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FEATURE STORYOctober 31, 2022

Social Safety Nets Relieve Poverty—and Hunger. Madagascar Needs More of Them


  • In Madagascar, a 75% drop in rainfall in 2016 meant 95% of the crops were lost and more than one million people made food insecure.
  • Rainfall gaps in 2018, 2019, and 2020—coupled with the impact of the COVID-19 pandemic—mean more than two million people are likely to be acutely food insecure by March 2023.
  • About 430,000 people in 37 communes have benefited since 2016 from a World Bank-funded cash transfer program and another 320,000 people since 2021 from a crisis component for the 20 most affected communes.

We’re in December 2021: The Menarandra River is dry, bearing witness to the drought that has been ravaging the South of Madagascar for years. This river, on the southwestern tip of the island, crosses the three regions composing the Grand Sud or Great South—Atsimo Andrefana, Androy, and Anosy—and used to provide water for the cattle and the crops of surrounding villages. But it has been dried-up for months.

The South of Madagascar is used to periods of drought that usually begin in October and end in April. But, for the past few decades, this period has become longer and harder. “The climate has changed,” notes Elongosoa, chief of the village of Antaly Andrefana in Ampanihy commune, with nostalgia. Today, at 52-years-old, Elongosoa remembers that, when he was a child, the rain, without being abundant, was not as scarce.

I remember that every year we had rain. But now, sometimes it doesn't rain for a long time. The land dries up, there are no crops, and we go hungry every day. Ten years ago, when it still rained, we could fill our house with corn during the harvest. We can't do that anymore because there is no harvest.
Antaly Andrefana in Ampanihy commune

Photo by Mamy Nirina Razafindrakoto

Average rainfall in southern Madagascar has fallen and, as a result, water resources too. Late, erratic rainfall is a major driver of food insecurity in this arid region of the country: In 2016, rainfall dropped by 75% compared to the average of the last 20 years. As a result, 95% of the crops were lost and more than one million people were food insecure. The rainfall deficits observed in 2018, 2019, and 2020—coupled with the impact of the COVID-19 pandemic—have once again pushed the South into a severe food crisis. And the situation could deteriorate right through until March 2023, when more than two million people are likely to be acutely food insecure, according to the preliminary results of an Integrated Food Security Phase Classification survey.

Photo by Mamy Nirina Razafindrakoto

Cash transfers keep people fed

The World Bank has been intervening in 37 drought-affected communes through the Fiavota program, which combines cash transfers, measures to promote human capital, nutrition services, and stimulus funds, since 2016. About 430,000 people have benefited from it. Fiavota, which means “recovery” in the local dialect, was designed to be a shock-adaptive, flexible program. It is adjusted in the event of a crisis, so that it can respond quickly. Thus, since 2018, on top of regular cash transfers, the Bank has activated a crisis component to give beneficiary households extra help, while extending support to other individuals whose situation has also grown precarious.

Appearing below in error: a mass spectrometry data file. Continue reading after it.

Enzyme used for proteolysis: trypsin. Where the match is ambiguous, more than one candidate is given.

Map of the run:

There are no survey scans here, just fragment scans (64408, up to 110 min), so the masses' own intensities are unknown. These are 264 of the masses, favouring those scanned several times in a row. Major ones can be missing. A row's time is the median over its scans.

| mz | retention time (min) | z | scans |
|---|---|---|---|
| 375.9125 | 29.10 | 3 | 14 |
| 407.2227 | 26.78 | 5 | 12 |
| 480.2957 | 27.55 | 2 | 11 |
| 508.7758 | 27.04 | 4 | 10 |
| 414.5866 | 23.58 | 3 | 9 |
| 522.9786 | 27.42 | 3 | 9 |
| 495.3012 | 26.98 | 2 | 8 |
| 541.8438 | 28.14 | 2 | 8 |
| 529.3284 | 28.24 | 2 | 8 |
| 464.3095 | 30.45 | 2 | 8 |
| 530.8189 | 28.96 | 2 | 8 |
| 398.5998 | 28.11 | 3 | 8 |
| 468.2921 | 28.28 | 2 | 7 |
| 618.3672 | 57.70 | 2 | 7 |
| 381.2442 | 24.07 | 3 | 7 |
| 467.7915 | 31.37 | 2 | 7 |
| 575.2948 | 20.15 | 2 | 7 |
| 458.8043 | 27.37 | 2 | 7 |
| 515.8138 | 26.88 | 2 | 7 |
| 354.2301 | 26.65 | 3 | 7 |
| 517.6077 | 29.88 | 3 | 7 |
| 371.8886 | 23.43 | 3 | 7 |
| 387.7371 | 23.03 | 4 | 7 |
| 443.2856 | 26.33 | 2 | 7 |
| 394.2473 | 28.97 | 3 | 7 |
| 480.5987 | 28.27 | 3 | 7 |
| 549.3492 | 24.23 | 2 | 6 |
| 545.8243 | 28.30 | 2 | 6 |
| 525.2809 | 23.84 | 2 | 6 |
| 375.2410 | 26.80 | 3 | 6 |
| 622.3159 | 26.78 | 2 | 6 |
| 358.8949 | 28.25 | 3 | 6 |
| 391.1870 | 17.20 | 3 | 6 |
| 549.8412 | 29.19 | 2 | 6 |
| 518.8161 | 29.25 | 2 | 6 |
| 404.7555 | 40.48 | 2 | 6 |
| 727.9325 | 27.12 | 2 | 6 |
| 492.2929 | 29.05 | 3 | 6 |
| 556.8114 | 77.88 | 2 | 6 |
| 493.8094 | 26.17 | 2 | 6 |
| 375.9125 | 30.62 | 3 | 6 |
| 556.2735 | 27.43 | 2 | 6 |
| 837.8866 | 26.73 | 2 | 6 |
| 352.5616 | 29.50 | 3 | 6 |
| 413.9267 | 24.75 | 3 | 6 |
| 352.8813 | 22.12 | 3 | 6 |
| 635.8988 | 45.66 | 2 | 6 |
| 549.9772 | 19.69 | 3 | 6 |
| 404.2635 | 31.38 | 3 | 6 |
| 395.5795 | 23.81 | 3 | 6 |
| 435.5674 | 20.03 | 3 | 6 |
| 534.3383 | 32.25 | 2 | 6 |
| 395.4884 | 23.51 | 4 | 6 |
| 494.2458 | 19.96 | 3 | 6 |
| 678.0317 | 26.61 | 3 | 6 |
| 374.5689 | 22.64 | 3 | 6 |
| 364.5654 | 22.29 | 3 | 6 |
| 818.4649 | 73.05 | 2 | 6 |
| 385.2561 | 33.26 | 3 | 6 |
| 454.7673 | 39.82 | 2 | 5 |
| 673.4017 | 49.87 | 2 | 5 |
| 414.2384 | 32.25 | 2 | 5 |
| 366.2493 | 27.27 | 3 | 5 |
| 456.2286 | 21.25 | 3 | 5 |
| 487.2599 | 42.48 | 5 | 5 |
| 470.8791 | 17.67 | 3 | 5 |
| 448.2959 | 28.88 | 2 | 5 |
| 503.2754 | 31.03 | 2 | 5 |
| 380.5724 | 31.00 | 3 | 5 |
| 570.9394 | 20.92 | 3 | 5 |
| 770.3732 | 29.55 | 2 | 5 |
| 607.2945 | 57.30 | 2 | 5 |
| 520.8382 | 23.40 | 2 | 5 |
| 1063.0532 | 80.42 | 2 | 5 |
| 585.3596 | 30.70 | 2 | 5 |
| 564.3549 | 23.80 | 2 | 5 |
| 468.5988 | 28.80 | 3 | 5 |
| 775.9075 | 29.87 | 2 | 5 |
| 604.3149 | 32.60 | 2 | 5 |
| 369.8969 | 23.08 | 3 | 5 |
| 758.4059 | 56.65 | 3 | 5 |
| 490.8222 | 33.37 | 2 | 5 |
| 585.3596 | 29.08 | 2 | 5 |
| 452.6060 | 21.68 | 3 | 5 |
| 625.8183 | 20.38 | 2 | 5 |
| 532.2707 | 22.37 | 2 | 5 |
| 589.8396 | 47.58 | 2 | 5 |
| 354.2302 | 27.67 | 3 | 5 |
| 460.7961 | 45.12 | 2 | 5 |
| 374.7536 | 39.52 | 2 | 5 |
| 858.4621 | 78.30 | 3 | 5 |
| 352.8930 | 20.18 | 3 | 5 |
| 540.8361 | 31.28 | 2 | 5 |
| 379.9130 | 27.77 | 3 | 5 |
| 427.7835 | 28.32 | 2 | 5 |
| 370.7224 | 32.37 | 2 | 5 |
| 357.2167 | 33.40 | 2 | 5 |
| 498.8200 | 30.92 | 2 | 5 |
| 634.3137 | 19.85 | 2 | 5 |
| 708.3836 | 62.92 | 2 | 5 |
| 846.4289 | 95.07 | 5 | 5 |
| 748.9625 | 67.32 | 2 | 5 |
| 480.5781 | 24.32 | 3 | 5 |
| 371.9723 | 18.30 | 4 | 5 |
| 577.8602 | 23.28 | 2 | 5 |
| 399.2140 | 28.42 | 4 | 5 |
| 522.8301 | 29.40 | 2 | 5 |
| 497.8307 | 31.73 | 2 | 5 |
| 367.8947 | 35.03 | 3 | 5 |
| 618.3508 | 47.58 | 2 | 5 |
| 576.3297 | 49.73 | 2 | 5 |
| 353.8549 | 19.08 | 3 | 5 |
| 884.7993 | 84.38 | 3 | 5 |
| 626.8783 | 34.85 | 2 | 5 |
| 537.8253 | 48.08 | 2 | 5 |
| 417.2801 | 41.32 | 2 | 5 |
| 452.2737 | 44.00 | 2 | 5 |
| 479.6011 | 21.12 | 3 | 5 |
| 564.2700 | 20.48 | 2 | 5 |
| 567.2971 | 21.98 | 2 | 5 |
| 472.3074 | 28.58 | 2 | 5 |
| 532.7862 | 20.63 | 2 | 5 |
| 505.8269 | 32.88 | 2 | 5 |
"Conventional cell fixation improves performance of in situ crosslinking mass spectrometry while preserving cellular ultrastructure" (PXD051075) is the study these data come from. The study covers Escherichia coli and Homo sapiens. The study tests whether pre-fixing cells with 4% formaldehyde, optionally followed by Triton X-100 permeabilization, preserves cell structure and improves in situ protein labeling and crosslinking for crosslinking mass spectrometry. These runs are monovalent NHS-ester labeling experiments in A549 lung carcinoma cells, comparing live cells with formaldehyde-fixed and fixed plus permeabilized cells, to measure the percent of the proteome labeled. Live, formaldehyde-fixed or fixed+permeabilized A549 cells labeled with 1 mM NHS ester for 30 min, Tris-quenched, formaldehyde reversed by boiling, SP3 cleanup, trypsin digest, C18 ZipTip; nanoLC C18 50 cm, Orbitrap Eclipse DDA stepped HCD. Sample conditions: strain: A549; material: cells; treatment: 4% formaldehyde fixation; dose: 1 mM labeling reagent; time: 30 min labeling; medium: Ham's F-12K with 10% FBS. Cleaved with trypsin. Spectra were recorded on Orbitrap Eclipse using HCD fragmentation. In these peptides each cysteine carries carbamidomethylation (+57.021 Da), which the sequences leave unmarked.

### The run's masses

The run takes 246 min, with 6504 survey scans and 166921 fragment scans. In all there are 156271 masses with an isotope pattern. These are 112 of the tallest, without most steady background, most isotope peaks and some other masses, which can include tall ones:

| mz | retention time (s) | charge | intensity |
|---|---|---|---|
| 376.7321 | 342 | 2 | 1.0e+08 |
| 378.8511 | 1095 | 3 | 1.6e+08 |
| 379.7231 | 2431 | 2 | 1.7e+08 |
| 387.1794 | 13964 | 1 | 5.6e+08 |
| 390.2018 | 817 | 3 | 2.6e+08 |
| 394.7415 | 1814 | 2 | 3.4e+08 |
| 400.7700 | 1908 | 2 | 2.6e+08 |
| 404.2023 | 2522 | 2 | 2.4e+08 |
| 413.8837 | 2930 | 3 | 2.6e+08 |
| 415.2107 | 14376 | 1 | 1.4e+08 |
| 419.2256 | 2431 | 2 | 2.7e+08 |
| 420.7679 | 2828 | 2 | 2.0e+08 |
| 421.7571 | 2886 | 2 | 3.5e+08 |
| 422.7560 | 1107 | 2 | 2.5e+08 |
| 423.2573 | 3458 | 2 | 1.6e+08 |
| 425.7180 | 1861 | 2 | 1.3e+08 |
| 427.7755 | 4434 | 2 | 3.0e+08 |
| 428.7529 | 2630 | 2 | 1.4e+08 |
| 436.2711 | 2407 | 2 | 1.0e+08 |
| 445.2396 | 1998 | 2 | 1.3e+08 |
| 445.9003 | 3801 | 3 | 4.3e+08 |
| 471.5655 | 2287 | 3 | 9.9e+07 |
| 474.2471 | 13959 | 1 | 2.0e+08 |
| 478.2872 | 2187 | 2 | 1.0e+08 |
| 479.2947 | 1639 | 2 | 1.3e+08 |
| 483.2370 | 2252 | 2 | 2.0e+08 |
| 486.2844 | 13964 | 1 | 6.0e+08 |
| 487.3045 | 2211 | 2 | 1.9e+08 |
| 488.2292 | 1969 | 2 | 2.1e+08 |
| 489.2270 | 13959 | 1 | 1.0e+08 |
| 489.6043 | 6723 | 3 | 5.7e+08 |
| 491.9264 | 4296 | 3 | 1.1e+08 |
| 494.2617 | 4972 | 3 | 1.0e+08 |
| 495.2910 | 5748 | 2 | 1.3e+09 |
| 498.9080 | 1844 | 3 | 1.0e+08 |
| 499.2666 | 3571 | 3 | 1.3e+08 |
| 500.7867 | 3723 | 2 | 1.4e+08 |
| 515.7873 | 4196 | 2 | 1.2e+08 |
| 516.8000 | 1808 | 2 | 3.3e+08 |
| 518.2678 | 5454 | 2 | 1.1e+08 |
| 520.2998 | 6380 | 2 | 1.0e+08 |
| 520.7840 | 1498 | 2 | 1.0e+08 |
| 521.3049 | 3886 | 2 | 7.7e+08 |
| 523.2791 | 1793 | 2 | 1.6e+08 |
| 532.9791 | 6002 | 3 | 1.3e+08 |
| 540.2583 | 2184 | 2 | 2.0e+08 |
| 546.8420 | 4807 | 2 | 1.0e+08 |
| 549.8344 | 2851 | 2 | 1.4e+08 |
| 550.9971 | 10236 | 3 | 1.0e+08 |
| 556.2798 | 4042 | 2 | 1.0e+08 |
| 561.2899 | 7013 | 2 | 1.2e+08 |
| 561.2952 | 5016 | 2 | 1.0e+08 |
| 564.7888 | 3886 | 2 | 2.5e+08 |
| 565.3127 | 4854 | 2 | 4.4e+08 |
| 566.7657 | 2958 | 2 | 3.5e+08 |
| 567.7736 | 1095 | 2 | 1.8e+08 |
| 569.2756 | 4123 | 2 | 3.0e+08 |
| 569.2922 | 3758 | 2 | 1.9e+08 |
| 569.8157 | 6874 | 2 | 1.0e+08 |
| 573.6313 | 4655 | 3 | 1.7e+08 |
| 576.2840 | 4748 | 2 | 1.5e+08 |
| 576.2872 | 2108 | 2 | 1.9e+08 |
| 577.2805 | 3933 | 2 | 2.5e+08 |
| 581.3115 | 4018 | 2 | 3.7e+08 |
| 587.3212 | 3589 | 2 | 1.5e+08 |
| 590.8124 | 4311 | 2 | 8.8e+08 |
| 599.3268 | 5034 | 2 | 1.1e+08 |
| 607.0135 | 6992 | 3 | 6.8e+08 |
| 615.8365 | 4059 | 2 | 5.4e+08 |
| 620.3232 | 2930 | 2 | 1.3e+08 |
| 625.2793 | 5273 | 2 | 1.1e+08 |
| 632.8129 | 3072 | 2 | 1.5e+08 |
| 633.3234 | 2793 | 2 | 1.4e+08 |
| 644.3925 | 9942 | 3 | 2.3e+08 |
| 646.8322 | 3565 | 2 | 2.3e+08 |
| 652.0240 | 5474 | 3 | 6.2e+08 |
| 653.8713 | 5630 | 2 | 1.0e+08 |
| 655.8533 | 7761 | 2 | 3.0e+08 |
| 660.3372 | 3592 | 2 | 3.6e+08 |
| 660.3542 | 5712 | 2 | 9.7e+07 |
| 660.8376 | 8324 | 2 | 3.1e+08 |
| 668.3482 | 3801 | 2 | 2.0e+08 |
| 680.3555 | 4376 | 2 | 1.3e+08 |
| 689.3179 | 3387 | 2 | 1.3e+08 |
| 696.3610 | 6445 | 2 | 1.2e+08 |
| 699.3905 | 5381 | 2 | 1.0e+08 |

Another program, the Toseke Vonje Aigne (“Life-saving support” in the southern dialect) was activated in 2021—due to the severity of the drought—to support 320,000 people in the 20 communes most affected by food insecurity. Tendriraza is among the beneficiaries: The 50-year-old grandmother has 10 children, seven of whom are still in her care. “Without this financial aid, we would have nothing to eat except fangitsy (roots). We raise crops, but the harvest is very bad because there is not enough water to grow them. With the money I receive, I will be able to buy some rice, cassava, and corn. My children will be happy.”

Reaching only the poorest of the poor—so far

The social protection system is nascent in Madagascar and only covers 6% of the extremely poor. First initiated here in 2015, public spending on social safety nets is still very low: 0.3% of GDP, compared to an average of 1.2% in Sub-Saharan Africa. The programs are mostly financed by partners, with the government’s contribution limited to 16% in 2021. Yet, the social safety nets, which expanded to southern Madagascar in 2016, have saved lives and restored the livelihoods of many households hit by drought and food crisis. “The success of these programs has largely depended on a good targeting system, which is carried out with the Ministry of Population, Social Protection, and Promotion of Women, and the Fonds d'Intervention pour le Développement, which is the implementing agency,” says Julia Rachel Ravelosoa, the Bank’s Senior Social Protection Economist in Madagascar.

Measures, including women's empowerment, financial inclusion, and technical training, have been put in place to support cash transfers and keep them going. A 2018 World Bank study of 695 active social safety net programs, implemented in 48 African countries, showed social safety nets can reduce poverty, build human capital, and strengthen the resilience of vulnerable households by increasing their productive assets. The same study found that if social safety nets were scaled up in parts of Ethiopia, cash transfers of $50 per household per month could reduce poverty by 40%.

Faced with multiple shocks, hitting the most vulnerable the hardest, Madagascar would benefit from expanding its social protection programs to target more people. Allocating a larger domestic budget for the country’s social protection sector is crucial to sustain these social safety net programs.